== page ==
The Beauty of Increased Expectations

Scott Halleran

My favorite part of All-Star Weekend wasn't Kyrie winning the 3 point contest. It wasn't when Kyrie torched Brandon Knight or even when he scored 15 points and played starter's minutes in the actual All-Star Game. No, my favorite part of the weekend was when Kyrie Irving had two turnovers and let Chris Paul score several times in the 4th Quarter.

Now, as a Cavs fan, that probably doesn't make much sense. And honestly, I didn't enjoy the turnovers themselves all that much. What I did enjoy though was the conversation Steve Kerr and Reggie Miller had after it happened.

(This was also probably the first time I've ever enjoyed listening to Reggie Miller. Although it was entertaining when he said Memphis was his sleeper in the East and then referenced a BLEACHER REPORT article on national televison (The specific article he referenced was pointed out to me and it's actually a great article. Apologies to Reggie.))

They immediately began discussing the "tricks" Chris Paul has that Kyrie hasn't mastered yet. This was the first mildly negative statement I heard about Kyrie all weekend, but to me it was the most indicative of how highly regarded Kyrie is.

They were directly comparing Kyrie Irving to Chris Paul, as nearly equal basketball players. They gave Paul the edge on savvy and his ability to run a team, but said that Kyrie was more talented. This wasn't the hyperbolic gushing that occurs every time a rookie is lauded as an upcoming superstar. This was two basketball analysts dissecting the games of two of the NBA's best point guards.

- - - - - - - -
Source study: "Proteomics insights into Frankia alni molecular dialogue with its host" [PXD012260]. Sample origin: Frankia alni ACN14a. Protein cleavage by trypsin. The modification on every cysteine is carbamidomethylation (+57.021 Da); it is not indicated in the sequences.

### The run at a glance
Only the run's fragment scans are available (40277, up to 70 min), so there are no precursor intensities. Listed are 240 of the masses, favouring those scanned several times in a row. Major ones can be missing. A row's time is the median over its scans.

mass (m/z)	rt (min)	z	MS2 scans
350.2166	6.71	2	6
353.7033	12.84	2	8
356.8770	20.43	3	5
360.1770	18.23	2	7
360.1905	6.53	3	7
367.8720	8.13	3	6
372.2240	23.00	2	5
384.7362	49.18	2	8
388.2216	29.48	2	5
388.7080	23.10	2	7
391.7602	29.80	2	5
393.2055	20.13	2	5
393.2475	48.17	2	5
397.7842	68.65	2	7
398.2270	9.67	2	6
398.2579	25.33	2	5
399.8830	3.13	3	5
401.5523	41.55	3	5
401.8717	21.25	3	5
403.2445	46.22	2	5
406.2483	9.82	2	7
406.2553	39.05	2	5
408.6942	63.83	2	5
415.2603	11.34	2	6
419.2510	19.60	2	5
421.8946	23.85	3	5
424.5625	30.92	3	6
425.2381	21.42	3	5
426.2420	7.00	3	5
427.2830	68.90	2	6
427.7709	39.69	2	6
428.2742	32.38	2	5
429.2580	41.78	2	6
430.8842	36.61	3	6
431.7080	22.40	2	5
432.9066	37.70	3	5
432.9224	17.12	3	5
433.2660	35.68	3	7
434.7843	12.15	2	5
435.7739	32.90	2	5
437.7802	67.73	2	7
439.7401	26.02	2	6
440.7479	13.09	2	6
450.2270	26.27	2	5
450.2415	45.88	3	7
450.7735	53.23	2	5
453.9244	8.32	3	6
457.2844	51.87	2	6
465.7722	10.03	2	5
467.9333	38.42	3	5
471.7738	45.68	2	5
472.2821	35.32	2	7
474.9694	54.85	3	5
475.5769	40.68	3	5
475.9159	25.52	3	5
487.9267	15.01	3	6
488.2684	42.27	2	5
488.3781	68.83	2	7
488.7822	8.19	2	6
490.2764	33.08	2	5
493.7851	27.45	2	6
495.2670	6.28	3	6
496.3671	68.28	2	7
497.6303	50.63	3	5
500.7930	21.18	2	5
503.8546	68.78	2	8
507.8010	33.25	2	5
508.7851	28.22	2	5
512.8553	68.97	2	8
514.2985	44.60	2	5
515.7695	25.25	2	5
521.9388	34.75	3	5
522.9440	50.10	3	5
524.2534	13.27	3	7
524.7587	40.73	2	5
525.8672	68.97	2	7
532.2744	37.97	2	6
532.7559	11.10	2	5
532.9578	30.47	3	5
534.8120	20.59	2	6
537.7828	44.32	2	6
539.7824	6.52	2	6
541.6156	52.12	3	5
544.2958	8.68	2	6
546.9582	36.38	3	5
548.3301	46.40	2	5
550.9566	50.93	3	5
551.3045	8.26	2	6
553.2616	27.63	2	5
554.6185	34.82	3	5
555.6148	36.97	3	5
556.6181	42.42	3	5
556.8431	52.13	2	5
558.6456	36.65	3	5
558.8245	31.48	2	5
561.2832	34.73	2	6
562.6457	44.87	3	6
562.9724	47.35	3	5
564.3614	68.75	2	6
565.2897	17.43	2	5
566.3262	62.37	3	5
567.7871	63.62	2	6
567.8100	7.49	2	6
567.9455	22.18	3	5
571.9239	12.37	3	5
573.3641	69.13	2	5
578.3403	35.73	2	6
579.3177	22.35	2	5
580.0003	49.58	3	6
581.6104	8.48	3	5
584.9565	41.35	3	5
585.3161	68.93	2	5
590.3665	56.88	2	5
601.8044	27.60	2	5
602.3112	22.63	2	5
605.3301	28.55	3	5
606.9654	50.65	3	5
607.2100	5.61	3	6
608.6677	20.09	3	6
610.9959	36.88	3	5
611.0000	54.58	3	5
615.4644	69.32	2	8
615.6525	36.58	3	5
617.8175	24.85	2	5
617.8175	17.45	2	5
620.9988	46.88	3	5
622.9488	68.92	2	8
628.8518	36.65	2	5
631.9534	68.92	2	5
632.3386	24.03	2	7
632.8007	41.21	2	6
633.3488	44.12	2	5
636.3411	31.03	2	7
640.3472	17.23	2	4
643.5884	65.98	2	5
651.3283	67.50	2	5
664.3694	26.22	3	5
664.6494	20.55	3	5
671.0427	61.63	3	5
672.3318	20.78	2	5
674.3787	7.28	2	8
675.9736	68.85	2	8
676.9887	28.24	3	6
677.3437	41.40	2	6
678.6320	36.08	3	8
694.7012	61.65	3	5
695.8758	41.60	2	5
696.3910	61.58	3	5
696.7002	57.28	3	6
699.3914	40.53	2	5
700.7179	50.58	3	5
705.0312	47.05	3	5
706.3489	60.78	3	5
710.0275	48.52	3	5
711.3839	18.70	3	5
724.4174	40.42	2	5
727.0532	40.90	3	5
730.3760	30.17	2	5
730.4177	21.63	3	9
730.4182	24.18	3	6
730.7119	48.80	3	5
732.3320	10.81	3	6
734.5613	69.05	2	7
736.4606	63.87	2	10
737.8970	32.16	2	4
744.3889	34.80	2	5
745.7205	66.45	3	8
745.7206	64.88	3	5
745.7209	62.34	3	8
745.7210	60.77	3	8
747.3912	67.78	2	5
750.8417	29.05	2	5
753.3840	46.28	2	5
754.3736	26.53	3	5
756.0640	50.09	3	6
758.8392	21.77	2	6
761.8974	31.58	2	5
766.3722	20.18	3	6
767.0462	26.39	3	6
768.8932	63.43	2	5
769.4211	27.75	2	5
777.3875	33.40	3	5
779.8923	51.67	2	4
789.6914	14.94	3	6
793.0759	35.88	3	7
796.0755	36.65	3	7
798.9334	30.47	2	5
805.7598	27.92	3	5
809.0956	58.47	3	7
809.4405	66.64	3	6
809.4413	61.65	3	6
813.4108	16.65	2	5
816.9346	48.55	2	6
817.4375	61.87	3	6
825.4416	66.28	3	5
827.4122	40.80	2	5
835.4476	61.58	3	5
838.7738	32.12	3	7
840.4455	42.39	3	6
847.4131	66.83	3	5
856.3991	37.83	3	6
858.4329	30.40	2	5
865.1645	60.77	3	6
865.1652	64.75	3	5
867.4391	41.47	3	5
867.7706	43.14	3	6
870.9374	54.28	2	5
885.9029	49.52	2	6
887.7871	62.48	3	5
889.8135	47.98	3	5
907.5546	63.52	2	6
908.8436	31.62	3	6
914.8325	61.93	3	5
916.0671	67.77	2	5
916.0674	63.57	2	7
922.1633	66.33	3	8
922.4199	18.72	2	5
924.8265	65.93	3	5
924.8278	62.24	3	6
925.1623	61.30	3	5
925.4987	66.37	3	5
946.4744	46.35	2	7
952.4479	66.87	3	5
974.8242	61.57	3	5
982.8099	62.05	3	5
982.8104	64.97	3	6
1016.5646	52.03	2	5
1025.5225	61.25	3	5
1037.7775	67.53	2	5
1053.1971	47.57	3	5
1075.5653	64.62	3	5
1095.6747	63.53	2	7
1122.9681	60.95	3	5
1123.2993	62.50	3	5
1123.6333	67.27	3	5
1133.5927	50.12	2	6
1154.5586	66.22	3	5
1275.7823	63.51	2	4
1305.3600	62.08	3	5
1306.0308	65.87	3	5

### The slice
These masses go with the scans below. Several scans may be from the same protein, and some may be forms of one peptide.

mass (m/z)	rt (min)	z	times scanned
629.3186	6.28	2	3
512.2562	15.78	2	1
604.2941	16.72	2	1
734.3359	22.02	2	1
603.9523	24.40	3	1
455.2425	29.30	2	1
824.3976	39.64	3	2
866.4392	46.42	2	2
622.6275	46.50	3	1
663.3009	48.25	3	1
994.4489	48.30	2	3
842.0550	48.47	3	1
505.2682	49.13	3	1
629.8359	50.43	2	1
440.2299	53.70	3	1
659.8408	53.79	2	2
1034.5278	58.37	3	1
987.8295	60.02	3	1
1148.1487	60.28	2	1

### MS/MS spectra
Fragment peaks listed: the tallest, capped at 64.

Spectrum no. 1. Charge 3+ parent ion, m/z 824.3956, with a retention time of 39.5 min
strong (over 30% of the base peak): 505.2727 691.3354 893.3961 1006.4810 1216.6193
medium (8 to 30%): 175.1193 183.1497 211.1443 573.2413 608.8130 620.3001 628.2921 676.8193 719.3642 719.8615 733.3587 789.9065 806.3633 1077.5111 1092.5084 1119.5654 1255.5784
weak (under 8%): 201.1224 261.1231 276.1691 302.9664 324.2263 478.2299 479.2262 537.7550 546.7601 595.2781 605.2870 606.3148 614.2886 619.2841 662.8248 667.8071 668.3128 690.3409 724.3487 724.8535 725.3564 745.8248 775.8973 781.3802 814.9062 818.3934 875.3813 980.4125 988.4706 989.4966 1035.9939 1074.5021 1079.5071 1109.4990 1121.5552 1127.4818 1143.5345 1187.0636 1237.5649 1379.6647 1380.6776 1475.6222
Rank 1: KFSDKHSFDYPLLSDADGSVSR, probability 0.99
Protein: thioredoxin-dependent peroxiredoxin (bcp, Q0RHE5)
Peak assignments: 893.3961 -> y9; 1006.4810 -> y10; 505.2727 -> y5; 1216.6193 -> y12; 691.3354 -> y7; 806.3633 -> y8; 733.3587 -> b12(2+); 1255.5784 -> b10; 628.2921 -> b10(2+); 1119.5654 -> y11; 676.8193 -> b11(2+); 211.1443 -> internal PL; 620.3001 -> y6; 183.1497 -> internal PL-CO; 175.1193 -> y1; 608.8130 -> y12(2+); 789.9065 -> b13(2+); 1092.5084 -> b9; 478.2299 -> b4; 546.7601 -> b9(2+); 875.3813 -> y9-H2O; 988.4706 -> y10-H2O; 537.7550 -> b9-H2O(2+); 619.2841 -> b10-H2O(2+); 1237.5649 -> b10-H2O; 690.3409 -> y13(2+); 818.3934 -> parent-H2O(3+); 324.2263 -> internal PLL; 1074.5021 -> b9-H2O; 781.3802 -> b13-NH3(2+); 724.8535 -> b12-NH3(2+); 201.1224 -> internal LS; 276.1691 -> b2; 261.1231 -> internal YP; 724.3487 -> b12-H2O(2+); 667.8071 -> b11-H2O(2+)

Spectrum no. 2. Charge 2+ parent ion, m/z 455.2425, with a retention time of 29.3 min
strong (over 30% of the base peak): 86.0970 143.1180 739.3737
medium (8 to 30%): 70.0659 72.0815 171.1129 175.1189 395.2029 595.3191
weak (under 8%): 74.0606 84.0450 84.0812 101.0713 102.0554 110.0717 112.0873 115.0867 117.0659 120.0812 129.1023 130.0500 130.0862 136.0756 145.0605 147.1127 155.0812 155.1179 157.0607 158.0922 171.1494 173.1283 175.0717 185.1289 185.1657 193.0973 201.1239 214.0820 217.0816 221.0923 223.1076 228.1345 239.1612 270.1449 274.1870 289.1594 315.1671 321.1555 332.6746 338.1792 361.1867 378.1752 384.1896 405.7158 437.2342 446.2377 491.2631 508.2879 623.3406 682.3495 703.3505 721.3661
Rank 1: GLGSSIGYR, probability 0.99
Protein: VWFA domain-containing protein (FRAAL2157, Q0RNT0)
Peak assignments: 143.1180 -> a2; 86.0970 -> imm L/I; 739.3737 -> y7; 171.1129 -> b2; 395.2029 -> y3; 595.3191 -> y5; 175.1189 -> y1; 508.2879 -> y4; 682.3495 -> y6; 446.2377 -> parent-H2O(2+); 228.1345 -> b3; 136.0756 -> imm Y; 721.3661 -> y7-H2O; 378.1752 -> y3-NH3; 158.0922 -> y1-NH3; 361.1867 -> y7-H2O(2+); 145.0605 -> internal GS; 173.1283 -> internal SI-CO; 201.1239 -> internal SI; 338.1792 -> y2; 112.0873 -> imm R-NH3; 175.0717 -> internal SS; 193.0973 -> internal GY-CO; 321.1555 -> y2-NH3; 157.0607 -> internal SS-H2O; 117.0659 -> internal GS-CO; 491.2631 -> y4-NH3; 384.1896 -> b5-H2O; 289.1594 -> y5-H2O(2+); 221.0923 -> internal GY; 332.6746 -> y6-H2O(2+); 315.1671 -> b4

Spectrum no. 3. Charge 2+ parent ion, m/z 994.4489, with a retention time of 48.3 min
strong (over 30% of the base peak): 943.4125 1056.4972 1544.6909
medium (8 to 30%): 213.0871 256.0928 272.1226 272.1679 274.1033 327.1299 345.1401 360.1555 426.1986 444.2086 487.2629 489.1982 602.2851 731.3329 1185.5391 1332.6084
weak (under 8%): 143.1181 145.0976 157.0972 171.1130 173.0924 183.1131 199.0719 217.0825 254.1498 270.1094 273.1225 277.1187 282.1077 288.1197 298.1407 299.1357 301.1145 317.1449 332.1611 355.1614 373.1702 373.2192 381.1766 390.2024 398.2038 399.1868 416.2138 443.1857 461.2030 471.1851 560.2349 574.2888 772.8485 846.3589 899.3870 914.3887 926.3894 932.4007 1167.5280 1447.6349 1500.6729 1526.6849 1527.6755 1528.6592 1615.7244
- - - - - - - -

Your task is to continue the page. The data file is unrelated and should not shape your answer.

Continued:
In 2011, even the most optimistic of us wouldn't have thought that we'd be able to seriously compare Kyrie to Chris Paul until he had matured and developed over at least several seasons. But there we were, in February 2013, and the commentators at the All Star Game were comparing a 20 year old who's played in maybe one nationally televised game to arguably one of the top 3 players in the league.

I think this weekend marked the beginning of a new phase of Kyrie's career. Up until now, Kyrie's outstanding performances might garner a small blurb on ESPN, but if he had an off night, there wouldn't be any mention of the Cavs at all. He was a "potential superstar."

But now he's shown to the larger NBA fandom that he is already a superstar. And even though his game still has room for improvement, people are going to start expecting superstar performance night in and night out.

Over the next year, we'll probably start to see stories about how atrocious Kyrie's defense is (even though it's improving) and how his assists totals are too low (because unfortunately people think that's the definitive measure of passing ability).

The same thing happened with Blake Griffin in his second year, when pundits started saying he was nothing but a dunker. Writers will begin to look for flaws because after a while, negative articles will draw more interest than positive ones.

This will probably cause a lot of anger and frustration with Cavs fans, (It did when it happened to Lebron) but that won't be my reaction. Even though every one of these articles will piss me off when I read it, deep down I'll be thrilled because only the truly special players draw this kind of manic attention and analysis.

And now one of them is on our team.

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